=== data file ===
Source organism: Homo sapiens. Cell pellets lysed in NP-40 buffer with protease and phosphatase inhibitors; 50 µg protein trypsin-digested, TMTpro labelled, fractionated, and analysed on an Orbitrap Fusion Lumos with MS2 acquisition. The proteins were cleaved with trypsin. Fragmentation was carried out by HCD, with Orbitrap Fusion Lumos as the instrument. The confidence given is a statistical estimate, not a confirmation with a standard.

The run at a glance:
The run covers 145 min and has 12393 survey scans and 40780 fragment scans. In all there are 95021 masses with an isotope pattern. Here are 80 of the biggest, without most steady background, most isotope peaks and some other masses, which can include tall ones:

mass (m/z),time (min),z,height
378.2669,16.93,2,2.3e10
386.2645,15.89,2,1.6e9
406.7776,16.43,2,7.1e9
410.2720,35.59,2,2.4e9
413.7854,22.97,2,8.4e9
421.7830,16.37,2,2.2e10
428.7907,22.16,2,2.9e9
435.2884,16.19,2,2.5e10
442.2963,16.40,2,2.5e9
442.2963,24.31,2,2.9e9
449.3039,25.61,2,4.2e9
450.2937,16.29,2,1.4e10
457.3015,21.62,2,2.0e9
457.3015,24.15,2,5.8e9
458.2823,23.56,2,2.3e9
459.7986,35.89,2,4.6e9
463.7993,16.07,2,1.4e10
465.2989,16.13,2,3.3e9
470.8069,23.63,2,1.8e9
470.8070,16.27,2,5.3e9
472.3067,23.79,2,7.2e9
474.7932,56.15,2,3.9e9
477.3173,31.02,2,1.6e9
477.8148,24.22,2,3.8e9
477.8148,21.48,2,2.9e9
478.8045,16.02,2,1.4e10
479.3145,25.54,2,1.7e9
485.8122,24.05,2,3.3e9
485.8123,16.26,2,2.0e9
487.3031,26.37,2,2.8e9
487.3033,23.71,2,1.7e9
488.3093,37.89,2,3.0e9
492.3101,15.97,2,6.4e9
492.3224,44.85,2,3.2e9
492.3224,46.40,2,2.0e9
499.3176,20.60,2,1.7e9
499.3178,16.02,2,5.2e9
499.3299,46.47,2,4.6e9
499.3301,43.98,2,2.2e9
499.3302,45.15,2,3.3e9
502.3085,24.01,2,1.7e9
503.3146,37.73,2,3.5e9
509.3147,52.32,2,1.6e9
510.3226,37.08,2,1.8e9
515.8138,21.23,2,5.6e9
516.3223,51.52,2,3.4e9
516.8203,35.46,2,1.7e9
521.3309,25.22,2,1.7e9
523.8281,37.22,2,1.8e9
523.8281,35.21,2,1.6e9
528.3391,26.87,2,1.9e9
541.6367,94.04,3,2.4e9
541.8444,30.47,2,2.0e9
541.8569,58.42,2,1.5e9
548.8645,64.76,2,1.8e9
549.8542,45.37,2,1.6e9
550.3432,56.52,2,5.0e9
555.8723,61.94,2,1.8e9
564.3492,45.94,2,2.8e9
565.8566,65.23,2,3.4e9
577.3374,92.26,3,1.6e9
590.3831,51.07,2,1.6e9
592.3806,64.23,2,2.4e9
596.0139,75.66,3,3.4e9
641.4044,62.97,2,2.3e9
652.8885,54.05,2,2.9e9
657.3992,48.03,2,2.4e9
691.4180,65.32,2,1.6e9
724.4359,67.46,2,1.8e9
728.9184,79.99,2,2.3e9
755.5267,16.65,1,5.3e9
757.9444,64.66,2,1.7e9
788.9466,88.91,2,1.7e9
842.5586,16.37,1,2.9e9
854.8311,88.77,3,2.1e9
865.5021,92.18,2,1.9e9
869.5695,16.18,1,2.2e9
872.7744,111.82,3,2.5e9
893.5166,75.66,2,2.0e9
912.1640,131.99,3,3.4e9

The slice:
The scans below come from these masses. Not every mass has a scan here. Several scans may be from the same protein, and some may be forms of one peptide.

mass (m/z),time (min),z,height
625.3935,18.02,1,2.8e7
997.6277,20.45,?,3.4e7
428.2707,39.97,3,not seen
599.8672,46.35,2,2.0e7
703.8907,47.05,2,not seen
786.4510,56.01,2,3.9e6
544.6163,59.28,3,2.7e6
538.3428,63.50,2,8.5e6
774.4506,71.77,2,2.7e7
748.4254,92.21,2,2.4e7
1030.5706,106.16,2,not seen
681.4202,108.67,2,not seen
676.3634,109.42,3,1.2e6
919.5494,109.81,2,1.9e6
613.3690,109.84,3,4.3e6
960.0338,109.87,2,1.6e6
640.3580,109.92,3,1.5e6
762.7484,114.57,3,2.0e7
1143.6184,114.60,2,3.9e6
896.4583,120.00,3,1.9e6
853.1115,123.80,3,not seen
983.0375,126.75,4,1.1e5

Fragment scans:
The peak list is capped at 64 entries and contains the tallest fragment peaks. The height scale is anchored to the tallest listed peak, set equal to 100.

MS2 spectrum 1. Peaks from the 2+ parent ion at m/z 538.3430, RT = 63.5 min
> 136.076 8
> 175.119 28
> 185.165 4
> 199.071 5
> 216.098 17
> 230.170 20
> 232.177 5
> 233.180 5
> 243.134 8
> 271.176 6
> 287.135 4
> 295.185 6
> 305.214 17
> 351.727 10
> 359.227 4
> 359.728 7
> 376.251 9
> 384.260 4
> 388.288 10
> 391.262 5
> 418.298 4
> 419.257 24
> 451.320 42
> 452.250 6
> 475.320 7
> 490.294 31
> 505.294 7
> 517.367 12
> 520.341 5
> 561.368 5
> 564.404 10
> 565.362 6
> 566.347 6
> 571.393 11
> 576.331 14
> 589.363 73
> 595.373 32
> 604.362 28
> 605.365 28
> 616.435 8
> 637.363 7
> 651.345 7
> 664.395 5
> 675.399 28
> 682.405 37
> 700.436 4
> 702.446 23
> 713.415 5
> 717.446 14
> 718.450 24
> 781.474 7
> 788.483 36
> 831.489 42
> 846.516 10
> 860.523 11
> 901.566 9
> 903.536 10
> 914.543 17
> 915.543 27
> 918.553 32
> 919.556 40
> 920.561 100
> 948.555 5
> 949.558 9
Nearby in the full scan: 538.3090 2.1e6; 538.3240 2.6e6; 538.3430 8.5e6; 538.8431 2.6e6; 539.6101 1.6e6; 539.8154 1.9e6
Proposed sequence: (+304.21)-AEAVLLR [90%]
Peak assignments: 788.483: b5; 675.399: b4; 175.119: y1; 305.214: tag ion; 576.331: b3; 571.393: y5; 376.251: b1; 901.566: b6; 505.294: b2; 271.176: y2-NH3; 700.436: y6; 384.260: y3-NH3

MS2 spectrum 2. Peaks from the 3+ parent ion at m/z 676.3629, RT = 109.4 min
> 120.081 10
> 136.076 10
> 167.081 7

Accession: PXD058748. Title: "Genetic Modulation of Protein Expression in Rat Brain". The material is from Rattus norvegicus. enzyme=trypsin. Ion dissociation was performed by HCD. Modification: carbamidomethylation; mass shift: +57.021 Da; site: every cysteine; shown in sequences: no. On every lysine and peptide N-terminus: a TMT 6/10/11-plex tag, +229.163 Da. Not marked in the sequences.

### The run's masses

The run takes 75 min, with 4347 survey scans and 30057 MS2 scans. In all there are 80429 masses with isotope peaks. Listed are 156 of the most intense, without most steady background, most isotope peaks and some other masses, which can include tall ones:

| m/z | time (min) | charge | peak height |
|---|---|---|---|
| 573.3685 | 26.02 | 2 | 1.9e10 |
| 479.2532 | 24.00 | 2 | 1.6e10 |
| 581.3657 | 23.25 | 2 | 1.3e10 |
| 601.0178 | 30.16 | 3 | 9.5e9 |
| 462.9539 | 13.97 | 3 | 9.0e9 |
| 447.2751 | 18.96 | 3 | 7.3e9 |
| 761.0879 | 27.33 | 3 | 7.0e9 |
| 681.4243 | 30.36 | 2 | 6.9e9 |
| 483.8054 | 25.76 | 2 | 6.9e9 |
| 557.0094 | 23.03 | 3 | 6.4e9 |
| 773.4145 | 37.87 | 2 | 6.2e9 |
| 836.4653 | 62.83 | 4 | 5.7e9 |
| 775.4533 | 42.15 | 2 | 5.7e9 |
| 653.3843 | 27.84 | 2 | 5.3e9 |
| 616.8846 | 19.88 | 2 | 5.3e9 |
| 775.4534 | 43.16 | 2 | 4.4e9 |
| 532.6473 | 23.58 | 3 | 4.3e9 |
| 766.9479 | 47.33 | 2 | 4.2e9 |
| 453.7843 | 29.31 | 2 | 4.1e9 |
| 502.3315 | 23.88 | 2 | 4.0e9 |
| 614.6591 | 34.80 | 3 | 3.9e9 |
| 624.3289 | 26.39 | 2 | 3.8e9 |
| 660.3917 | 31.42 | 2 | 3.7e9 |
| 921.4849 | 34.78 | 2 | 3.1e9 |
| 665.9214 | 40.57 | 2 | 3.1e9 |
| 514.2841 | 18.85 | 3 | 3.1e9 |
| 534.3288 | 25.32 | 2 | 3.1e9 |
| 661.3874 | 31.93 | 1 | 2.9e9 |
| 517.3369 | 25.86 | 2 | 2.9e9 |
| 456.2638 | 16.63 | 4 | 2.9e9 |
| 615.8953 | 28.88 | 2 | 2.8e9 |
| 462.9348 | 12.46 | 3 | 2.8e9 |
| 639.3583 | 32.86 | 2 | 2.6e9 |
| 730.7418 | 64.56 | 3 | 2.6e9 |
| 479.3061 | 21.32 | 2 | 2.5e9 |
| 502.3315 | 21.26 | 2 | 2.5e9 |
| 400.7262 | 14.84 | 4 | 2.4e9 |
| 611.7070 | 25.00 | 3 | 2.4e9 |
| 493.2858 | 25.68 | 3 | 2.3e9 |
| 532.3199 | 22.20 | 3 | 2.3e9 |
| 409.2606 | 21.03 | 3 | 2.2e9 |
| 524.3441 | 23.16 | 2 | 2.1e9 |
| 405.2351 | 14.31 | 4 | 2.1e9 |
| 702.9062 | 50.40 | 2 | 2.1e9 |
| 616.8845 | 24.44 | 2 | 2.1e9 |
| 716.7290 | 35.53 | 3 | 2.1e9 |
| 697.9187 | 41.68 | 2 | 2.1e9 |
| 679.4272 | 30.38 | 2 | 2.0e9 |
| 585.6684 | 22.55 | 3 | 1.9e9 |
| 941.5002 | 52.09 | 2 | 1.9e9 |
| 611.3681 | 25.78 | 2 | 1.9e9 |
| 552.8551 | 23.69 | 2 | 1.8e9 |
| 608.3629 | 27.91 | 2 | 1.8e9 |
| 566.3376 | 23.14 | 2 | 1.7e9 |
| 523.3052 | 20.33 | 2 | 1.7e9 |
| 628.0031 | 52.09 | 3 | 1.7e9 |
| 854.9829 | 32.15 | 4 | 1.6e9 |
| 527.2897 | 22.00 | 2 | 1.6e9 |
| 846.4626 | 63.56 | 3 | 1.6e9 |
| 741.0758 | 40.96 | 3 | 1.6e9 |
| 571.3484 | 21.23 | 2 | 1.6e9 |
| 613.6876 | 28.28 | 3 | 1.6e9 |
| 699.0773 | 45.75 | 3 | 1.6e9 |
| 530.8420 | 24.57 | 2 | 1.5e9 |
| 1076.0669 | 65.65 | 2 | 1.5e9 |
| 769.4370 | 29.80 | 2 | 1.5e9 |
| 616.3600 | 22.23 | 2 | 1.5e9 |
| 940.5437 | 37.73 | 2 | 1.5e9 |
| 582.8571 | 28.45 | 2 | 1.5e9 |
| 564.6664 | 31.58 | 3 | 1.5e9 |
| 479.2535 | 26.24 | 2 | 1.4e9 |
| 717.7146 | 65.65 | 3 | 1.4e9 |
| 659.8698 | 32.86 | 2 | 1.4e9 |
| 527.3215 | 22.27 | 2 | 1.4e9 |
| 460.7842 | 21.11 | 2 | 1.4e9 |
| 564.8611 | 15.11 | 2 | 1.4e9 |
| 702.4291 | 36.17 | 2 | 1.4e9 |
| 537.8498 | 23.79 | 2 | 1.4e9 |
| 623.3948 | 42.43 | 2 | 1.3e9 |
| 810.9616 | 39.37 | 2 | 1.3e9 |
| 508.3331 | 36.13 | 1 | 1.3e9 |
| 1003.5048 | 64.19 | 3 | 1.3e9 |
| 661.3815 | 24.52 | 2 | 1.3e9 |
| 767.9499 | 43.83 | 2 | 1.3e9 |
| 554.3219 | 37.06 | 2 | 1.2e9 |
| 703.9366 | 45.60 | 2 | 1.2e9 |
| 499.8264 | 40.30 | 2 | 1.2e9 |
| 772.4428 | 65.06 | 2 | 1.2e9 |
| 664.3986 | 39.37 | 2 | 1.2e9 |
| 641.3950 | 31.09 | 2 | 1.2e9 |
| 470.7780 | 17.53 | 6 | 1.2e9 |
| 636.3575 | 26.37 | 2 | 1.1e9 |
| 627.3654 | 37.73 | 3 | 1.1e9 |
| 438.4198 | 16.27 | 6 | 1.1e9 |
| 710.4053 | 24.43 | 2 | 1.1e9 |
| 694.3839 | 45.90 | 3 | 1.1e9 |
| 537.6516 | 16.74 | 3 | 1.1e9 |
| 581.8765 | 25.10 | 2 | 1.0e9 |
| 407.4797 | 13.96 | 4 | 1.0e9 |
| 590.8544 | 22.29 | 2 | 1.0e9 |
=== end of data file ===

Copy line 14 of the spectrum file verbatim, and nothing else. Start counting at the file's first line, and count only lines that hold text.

442.2963,24.31,2,2.9e9